Delicious writing…Evocative, lyrical prose, and vivid imagery coupled with a subtle fictional approach, mysterious references, and ambiguities. Buy this for your literary fiction readers and short story fans—they’ll appreciate it.
Teenage girls make for compelling fictional subjects, and portraying them honestly requires a certain grit…Landis doesn’t flinch, lavishing attention on Leah’s obsessive-compulsiveness, the jumbled contents of her underwear drawer, and a friend’s sudden miscarriage.
Read it one story at a time. Read it as a novel. Read it out of order. Read it upside-down. Just read it. You’ll see what I mean.
In this bracing debut, Dylan Landis guides us into the harsh, secretive world of girls, where the mysteries of power and sexuality baldly govern, and adults and teenagers occasionally intersect across the barbed wire of a mutually earned mistrust.
Dylan Landis matches Margaret Atwood in her richly detailed acts of malice.
Dylan Landis leaves me breathless with admiration. Her haunting, luminous characters hold secrets we can’t help but recognize as our own, and we’re privy to their most intimate, complicated moments. Beautiful and unrelenting, Normal People Don’t Live Like This had me nodding and sighing and thinking, ‘Oh, but we do, we do.’
These stories live in fear and move with grace and surprise. They’re edgy yet sophisticated, touching even in their violence…The deeper Landis dives into her characters’ particular passions and lunacy…the more she clarifies her characters’ lives, and our own.
Using pen stroke instead of brush stroke, Landis’ understated storytelling is like a painting. Character traits and experiences—and preferred cigarette brands—are conveyed by illustration rather than explanation. It is a style that turns the banal poetic, and the hair-raising mundane. In the process, Landis is afforded the space to be candid and detached. She neither reveres nor pities her characters and their sordid affairs. Outlaw behavior may be scandalous. It may be counter-culture. It may be kids being kids, or adults just trying to get by. Ultimately, she quietly reminds us that this—the “this” implied by the title—is not the domain of others. Normal people do live like this.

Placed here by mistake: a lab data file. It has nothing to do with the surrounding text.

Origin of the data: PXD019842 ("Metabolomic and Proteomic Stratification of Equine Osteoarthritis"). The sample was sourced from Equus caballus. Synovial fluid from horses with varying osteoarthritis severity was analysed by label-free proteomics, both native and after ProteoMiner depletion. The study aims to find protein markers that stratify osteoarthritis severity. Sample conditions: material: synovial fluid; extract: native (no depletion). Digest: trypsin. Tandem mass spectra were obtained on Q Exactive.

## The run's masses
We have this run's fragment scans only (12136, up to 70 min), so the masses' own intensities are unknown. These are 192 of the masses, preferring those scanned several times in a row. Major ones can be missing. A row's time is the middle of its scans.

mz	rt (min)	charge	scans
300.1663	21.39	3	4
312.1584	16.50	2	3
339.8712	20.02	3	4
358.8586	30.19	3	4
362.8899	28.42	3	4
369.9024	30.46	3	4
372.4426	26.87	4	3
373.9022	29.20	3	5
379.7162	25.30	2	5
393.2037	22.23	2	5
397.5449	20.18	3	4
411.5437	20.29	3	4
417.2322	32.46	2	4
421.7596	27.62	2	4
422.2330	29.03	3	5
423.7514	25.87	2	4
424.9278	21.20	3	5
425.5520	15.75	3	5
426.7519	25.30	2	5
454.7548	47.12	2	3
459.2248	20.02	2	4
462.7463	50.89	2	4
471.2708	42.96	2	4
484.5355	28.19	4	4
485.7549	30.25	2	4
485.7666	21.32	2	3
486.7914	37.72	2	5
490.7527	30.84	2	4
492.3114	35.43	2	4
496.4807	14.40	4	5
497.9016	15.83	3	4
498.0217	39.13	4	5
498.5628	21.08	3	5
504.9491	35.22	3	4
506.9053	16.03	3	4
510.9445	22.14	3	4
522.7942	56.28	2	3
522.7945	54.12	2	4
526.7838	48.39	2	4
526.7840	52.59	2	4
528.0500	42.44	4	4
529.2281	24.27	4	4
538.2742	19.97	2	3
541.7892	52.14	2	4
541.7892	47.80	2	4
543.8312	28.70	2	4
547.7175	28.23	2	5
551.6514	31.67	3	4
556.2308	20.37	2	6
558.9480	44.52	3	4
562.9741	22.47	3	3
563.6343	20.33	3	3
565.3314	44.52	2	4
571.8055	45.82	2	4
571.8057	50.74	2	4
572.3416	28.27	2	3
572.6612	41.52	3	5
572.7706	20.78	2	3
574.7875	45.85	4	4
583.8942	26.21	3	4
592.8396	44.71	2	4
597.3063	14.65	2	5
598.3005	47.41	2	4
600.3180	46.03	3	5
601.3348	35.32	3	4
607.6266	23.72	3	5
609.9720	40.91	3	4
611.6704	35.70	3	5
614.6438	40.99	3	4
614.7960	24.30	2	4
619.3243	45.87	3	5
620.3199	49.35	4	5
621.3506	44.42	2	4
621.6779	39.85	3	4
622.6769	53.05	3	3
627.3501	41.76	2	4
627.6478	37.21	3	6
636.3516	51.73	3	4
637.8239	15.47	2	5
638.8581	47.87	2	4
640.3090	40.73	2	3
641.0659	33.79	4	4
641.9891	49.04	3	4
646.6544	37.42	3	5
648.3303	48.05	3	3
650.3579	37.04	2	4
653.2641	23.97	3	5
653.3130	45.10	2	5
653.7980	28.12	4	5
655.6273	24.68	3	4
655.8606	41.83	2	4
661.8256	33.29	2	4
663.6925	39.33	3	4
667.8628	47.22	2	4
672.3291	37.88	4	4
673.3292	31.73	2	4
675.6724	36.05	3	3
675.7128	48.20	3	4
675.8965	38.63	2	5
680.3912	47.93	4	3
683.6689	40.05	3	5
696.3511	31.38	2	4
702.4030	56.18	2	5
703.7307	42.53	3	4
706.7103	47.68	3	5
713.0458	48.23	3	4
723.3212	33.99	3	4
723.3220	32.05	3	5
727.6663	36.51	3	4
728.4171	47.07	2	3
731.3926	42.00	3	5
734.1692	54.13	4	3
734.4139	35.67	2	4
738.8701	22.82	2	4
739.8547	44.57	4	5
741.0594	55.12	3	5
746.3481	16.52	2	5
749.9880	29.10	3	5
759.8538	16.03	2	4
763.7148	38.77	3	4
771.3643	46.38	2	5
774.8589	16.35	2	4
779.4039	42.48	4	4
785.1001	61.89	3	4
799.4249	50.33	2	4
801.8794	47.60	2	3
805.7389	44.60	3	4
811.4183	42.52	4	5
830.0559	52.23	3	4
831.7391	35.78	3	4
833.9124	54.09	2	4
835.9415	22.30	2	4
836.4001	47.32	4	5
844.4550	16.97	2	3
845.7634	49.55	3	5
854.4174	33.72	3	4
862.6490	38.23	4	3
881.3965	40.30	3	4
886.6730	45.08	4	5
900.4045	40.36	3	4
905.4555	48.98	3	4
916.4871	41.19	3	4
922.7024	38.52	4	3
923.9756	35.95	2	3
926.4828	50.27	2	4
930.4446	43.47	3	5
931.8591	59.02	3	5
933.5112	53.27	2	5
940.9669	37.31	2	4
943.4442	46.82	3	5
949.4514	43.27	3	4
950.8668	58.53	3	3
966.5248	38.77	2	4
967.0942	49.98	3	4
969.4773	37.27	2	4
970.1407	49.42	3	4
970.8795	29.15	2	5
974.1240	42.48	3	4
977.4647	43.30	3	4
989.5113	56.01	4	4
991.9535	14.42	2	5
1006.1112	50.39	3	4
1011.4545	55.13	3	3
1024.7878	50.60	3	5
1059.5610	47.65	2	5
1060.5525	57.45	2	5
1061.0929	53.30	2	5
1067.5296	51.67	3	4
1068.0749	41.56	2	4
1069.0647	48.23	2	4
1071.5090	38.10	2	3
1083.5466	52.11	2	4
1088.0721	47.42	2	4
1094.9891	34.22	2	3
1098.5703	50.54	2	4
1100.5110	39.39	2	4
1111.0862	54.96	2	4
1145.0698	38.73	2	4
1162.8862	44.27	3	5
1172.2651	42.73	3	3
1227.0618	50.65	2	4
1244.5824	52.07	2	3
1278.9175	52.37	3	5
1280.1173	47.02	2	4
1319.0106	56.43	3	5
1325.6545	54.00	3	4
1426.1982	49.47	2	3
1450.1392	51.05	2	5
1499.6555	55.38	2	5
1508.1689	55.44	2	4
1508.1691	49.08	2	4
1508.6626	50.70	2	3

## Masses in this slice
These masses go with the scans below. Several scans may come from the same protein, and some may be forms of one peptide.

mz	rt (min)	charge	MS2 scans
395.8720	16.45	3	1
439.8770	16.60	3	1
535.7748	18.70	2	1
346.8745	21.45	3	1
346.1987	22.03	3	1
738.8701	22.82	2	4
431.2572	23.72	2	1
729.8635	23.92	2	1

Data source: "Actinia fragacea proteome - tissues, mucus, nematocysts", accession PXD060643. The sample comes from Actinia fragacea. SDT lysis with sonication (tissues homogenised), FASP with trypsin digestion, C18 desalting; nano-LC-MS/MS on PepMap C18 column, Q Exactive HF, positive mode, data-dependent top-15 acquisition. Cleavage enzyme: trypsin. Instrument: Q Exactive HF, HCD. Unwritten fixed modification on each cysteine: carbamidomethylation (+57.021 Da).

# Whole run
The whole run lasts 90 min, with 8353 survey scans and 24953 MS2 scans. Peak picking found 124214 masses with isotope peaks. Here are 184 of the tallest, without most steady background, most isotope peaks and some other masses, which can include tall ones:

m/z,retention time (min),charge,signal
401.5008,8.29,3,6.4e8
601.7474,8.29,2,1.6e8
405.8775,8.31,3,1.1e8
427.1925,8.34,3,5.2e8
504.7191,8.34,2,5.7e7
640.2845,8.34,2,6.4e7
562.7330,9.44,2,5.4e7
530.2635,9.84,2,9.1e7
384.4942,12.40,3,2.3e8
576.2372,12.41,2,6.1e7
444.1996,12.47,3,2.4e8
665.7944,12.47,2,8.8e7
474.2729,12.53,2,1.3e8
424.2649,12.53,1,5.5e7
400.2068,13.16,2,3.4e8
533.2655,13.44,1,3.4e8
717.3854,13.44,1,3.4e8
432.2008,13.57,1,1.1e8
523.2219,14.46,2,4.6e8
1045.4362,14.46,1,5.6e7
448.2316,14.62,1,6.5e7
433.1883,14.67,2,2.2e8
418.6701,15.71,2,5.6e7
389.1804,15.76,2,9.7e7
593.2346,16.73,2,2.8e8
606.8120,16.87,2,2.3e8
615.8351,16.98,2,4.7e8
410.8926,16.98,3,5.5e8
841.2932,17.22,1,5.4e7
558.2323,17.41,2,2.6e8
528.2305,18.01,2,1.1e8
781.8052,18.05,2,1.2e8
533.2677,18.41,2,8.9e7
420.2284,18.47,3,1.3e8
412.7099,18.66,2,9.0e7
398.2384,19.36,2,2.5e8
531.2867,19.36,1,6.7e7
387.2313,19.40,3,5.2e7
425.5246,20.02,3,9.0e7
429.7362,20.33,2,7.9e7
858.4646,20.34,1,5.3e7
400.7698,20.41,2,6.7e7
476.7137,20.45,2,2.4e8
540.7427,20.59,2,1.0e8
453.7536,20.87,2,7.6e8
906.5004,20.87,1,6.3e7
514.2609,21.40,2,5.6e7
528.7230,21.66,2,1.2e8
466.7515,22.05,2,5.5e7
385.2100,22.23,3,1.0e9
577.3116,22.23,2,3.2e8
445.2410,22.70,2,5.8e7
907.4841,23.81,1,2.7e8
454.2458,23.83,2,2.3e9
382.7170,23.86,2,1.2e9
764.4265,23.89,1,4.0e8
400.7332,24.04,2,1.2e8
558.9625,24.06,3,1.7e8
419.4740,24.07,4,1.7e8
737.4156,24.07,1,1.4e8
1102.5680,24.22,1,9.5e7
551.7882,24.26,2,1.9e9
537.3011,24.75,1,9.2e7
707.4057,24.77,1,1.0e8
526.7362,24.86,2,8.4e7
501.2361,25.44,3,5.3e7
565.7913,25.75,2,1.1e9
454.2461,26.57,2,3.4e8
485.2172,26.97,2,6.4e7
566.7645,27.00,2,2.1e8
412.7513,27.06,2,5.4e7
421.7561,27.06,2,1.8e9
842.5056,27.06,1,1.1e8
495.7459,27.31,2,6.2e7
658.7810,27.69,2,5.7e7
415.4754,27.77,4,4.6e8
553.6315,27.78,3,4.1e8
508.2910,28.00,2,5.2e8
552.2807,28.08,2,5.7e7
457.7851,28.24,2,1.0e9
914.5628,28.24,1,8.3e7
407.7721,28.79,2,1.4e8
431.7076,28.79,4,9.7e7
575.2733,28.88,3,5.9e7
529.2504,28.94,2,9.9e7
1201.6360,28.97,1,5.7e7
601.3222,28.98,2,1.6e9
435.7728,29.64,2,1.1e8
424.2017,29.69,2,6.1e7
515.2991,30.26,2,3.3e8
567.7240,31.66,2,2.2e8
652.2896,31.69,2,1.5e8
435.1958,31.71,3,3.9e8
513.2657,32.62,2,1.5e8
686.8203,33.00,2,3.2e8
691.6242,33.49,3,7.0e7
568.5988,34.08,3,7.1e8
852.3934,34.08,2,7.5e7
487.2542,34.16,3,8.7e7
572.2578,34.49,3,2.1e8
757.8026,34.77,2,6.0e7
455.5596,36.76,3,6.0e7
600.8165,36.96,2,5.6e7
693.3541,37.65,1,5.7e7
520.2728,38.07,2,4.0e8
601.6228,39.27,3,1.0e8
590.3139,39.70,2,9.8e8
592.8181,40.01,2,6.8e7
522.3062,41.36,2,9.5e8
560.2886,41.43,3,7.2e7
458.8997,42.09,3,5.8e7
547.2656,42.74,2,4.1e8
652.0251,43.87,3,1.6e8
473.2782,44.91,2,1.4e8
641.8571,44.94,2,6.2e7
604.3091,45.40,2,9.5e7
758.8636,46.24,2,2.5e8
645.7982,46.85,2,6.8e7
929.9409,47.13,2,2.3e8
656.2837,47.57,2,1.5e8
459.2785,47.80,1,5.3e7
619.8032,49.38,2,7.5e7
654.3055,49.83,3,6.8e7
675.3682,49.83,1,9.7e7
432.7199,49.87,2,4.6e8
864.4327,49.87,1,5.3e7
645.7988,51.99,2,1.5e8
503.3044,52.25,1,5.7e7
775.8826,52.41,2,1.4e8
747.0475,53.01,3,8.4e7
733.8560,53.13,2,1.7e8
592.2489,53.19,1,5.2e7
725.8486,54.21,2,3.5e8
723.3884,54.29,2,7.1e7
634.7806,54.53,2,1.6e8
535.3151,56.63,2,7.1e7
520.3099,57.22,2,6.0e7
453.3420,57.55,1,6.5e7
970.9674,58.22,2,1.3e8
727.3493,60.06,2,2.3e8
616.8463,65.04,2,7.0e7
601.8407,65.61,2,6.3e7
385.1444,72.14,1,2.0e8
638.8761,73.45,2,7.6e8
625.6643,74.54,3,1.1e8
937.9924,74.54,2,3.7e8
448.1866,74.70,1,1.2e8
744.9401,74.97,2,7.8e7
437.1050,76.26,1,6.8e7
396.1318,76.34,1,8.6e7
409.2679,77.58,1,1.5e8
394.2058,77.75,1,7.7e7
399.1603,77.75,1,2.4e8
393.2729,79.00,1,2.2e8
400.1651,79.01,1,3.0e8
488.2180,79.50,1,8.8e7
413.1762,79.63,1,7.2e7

This poignant portrait of sexual exploration gone awry leaves us aching…The stories are not just one girl’s coming of age, but how all of us come of age.
These interlinked stories about young women, their mothers, and lovers will stay with you long after you close this lovely pink book. Normal People Don’t Live Like This is the perfect gift for a friend with a couch, a blanket, and a Saturday afternoon.
Landis has delivered with precision, honesty and art the adolescent female mind…For anyone wishing to understand those defining, and yet often lost moments, of a girl trying to leap into womanhood, this is a must read.
Dylan Landis’s short story collection Normal People Don’t Live Like This is a stunning collection, the kind where the sentences are so rich and gorgeous you want to read them aloud to whomever you’re with.
Her writing is a treat…an impressive and original collection that you’ll devour quicky but still be thinking about weeks later.
Every character expresses bravery and vulnerability in the same narrative moment…The writing provokes me to lunge towards my desk, and do better with my own.